I guess the anti-gun, bleeding hearts who feel they can outlaw anything harmful would have us give up our modern forearms for slingshots, lawn mowers for a scythe and cars in favor of horses.

      • My lawnmower has a silencer. Others call it a muffler. Same type of design. Somehow, my lawnmower can still be heard from a distance.

  24. I thought I was buying a non military revolver an hour ago.
    My #1 want left on the handgun list. A 5 inch barrel S&W .44 mag.
    I called. I wrote. I did everything I could to make sure it was a 5 inch barrel.
    The company confirmed in writing and verbally.
    Yes. It’s a 5” barrel.

    As soon as I saw the box. I knew.
    6” barrel. It says so right on the factory box.
    I put the tape to it. Yup. 6 inch barrel.
    I didn’t even do any paperwork. Already got one. Don’t want it.

    I’m so bummed.
    The guy on the phone was very apologetic and seemed to understand.
    Blah, blah, blah. Refund some day. Blah, blah, blah.

    I’ll never, ever, do business with that company again. And I’ll badmouth them at every opportunity.

    Can’t stand liars.

    Vent off/

    • Fuck. Don’t you just hate when that happens. I was looking forward to your review of the new five incher.

      Years ago I got hands on one of those British ww2 contract S&W .38s that had been sold surplus. My understanding is they were all 6 inchers. Somewhere before i got it it had been cut to 5.

      Handy damn length. Just too bad it was in the .38 S&W caliber.

      • They were made in 4,5, and 6 inchers. I have one of each in 38 S&W.

        Lots of fun to shoot and cheap to reload. I use 38 special swaged lead bullets and 125 g JHPs. Work fine.

        If you just want a woods gun or farm fun, they do yeoman work.

        Also great for teaching DA trigger skills.

  25. Always found it ironic nearly every weapon in existence was at one time put into Military service. Thus making every weapon “Military Grade” the argument at that point should be moot for owning these weapons but apparently not.

  26. My guns are better than military grade. They weren’t designed by a committee and manufactured by the lowest bidder.

  27. I have a large bag of Mil-Spec elastic catapults. Put a wad of Covid-19 in the center, pull, and fire! instant CBR weaponry.

  28. In the revolutionary war, the British army never had a chance against the “Military grade” muskets of the colonists.

  29. We all know that “military grade weapons” is just anti-gun talk for modern sporting rifles. However to be a real “military grade weapon, you would have to add a “giggle switch” to said firearm. I have not seen a modern military gas operated shoulder fired weapon without one. The Barrett is the exception though.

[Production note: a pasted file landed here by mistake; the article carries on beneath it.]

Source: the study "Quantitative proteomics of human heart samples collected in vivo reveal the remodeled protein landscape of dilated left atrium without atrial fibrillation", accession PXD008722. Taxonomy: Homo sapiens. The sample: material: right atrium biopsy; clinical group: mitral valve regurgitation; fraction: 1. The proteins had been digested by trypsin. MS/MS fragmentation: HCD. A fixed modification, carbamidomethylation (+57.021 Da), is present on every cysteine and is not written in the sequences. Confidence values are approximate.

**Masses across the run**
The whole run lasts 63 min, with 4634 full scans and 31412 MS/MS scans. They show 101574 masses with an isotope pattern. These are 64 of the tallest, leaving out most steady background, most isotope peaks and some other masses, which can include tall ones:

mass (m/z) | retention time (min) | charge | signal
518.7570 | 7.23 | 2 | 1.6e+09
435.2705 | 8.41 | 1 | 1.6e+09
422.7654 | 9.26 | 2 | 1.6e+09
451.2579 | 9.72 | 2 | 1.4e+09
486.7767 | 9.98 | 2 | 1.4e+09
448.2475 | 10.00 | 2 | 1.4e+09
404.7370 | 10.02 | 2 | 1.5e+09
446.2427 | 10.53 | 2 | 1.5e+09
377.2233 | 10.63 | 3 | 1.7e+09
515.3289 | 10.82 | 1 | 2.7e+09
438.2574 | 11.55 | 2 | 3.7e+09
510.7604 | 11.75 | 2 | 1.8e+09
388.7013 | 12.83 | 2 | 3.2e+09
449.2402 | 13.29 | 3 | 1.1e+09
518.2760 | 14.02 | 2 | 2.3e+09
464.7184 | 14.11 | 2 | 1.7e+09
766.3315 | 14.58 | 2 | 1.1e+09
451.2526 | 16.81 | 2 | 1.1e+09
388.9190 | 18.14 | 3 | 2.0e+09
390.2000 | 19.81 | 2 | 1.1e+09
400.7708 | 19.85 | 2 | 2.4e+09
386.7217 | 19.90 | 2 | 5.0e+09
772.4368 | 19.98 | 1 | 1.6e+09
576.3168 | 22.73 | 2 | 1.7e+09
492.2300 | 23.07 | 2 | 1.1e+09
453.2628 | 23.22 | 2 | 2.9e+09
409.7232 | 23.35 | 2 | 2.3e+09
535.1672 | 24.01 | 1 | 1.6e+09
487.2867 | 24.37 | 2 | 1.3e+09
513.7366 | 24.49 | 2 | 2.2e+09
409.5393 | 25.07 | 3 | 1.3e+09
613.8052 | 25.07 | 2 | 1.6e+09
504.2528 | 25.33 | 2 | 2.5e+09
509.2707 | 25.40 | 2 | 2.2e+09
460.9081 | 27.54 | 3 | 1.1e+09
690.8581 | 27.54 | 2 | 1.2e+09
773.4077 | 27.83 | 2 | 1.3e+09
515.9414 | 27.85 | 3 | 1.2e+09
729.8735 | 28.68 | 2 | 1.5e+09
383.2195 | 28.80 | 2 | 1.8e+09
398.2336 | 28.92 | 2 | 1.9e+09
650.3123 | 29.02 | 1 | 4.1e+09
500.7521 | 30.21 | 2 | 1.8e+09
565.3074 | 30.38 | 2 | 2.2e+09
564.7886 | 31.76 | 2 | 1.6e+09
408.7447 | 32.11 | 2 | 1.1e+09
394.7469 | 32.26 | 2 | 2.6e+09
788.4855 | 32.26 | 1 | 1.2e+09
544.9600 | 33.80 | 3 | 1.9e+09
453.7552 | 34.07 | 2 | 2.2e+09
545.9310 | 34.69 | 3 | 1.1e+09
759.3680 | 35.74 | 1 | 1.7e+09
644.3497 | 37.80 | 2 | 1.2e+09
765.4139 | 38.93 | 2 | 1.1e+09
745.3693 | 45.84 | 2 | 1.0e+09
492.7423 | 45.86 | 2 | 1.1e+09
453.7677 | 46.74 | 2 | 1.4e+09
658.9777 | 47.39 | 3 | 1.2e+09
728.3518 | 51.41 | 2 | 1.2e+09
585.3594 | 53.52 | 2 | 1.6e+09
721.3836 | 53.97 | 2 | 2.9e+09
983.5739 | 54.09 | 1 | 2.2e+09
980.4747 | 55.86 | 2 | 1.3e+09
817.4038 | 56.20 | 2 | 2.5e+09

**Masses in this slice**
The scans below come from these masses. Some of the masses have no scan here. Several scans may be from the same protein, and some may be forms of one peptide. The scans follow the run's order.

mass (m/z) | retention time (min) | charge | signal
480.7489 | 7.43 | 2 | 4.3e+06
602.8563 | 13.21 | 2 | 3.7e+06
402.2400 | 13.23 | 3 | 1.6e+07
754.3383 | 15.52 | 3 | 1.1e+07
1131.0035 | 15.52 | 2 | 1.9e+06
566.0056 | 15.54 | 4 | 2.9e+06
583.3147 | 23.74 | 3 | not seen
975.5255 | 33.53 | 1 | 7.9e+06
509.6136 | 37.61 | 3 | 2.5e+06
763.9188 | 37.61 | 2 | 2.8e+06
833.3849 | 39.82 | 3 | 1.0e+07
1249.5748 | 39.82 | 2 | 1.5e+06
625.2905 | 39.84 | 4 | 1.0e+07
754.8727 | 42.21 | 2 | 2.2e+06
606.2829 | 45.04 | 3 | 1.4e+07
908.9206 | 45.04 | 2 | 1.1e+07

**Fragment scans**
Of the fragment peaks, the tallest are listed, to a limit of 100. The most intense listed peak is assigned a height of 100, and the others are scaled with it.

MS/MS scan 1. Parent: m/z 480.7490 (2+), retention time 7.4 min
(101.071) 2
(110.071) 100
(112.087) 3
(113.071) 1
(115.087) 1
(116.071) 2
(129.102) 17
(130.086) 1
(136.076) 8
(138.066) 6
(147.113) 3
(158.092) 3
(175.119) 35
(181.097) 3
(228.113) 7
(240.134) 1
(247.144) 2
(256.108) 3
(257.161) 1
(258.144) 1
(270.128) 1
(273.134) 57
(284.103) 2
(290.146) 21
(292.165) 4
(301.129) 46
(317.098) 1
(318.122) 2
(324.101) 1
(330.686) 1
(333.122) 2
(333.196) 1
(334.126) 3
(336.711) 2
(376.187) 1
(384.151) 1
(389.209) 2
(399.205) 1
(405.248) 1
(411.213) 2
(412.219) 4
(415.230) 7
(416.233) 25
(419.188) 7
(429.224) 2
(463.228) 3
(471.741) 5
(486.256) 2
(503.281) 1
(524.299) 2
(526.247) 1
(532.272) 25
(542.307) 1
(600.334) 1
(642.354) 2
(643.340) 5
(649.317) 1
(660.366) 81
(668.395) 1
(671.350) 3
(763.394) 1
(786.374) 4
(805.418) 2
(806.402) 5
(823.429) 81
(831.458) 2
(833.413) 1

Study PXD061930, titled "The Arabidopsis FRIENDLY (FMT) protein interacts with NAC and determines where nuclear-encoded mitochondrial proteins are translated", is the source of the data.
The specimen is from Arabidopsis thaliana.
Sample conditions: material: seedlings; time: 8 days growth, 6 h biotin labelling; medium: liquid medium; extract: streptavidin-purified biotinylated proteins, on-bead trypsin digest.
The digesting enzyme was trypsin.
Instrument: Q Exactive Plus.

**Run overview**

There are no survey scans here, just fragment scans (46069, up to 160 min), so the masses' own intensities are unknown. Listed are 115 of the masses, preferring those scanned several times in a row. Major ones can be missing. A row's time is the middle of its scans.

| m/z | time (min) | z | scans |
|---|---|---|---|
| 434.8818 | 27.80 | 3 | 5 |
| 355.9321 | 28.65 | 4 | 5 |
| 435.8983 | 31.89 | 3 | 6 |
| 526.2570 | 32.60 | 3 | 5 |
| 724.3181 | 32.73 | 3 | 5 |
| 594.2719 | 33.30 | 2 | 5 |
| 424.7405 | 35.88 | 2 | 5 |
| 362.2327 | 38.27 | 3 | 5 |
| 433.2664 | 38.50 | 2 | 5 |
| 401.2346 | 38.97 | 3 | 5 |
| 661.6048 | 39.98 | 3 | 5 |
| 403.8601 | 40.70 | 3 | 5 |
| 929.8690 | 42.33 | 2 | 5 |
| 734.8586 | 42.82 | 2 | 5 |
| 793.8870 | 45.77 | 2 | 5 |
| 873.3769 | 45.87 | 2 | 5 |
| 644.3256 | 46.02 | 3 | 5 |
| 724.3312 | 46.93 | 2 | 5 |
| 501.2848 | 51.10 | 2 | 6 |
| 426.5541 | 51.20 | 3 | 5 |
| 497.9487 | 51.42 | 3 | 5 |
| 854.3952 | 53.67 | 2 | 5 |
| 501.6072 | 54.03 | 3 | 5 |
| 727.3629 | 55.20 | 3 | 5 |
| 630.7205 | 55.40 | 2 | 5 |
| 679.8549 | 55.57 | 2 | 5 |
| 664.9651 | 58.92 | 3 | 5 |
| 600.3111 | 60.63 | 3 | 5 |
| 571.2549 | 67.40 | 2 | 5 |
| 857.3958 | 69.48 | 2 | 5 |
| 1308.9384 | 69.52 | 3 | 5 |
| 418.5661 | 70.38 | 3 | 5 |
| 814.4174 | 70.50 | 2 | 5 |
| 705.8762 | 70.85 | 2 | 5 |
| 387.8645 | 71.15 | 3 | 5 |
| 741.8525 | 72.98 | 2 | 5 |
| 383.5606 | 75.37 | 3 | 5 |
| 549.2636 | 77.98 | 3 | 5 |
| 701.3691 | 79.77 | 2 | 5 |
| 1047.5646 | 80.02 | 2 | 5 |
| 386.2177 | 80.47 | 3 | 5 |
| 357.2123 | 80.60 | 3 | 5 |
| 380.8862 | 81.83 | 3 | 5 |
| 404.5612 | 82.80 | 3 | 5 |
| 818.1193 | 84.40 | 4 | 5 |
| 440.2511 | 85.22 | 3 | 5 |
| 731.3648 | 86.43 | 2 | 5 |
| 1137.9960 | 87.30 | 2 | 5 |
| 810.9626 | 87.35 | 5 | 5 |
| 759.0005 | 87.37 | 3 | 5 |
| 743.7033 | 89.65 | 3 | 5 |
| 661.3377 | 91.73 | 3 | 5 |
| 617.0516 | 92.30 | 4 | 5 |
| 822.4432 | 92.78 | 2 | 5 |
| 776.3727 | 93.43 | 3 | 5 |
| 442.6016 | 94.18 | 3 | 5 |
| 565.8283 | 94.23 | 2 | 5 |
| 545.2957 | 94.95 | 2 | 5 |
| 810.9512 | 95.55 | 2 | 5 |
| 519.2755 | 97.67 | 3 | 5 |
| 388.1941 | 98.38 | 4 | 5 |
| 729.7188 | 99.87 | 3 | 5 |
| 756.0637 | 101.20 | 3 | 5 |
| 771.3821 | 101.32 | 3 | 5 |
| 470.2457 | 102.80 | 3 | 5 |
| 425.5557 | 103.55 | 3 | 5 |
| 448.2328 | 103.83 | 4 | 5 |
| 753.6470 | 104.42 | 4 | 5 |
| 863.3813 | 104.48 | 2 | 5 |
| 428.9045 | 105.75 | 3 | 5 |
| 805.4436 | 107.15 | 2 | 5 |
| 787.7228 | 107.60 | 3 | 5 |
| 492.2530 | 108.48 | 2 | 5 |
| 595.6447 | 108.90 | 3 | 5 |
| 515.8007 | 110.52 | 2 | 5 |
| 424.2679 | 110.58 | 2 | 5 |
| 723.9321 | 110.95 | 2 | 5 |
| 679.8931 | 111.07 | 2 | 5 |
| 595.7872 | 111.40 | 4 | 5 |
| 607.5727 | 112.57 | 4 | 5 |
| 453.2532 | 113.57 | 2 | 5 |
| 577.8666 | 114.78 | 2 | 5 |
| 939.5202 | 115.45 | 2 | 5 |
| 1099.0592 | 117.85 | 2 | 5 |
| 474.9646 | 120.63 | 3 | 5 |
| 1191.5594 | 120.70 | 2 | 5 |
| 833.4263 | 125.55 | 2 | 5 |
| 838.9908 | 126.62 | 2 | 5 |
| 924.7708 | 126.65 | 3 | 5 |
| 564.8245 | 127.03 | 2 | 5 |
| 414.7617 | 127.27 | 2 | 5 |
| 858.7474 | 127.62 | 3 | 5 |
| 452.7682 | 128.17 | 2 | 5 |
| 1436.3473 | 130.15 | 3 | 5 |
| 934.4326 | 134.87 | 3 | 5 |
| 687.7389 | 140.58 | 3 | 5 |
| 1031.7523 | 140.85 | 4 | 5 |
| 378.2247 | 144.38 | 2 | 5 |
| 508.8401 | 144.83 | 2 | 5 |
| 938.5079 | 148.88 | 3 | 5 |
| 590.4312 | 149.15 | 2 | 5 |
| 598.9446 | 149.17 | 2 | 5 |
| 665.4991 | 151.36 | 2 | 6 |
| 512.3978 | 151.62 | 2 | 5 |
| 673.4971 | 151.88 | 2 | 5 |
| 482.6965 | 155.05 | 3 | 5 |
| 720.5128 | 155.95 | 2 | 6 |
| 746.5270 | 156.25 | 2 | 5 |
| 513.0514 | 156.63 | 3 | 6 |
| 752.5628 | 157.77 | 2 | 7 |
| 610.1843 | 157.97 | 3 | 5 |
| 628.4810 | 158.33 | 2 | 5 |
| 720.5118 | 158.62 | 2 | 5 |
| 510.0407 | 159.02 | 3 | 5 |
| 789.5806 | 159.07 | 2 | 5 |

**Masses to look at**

30. I have a zip gun my brother made from a car antenna back in the ’60s when he was a teenaged reprobate. I bet that’s not military grade.

  31. Just in the last week and a half there was an article about a Michigan legislator who was scared of the “assault rifle” bearing protesters and was escorted to the Capitol building by volunteer men and women carrying “large rifles” to protect the lawmaker. Those men and women were carrying the same rifles the the protesters were carrying!
    Just change the term and it’s all okay!

  32. The sheer stupidity and denial by you folks that you’re treating deadly weapons like toys, is astounding. Here’s the simple truth about guns, they’re designed and created for this SOLE purpose:


    That is an indisputable fact, do your research. The fact that we own them for sport or “protection” is rooted in fear and denial, but do not delude yourselves into thinking they’re harmless toys. They’re NOT FUCKING TOYS. For the record, more “Killy” means they’re more affective at killing multiple targets, i.e. HUMAN BEINGS at a rapidly higher rate. I’m surprised you’d be stupid enough to dismiss it as a political conspiracy when it is in fact a weapon’s feature.
    If you respect the History and ingenuity of weapons, and know how to be a responsible owner, I’m all for it. But you have this idiot teenager, along with these mass shooters giving all of us a bad name.

    It starts here, with these guys writing up these idiotic articles about “The truth”. Go fuck yourself

  33. In terms of application, thermal imaging cameras find extensive use in military and law enforcement operations. Their advanced digital properties make them ideal for evidentiary purposes in legal cases. Initially designed for firefighting, these cameras have evolved to cater to various sectors, becoming increasingly popular among hunters as well. Hunters can benefit from the technology to spot and track animals in challenging terrains, capturing the entire process through photos and videos that can be conveniently transferred to mobile devices for later review.

Comments are closed.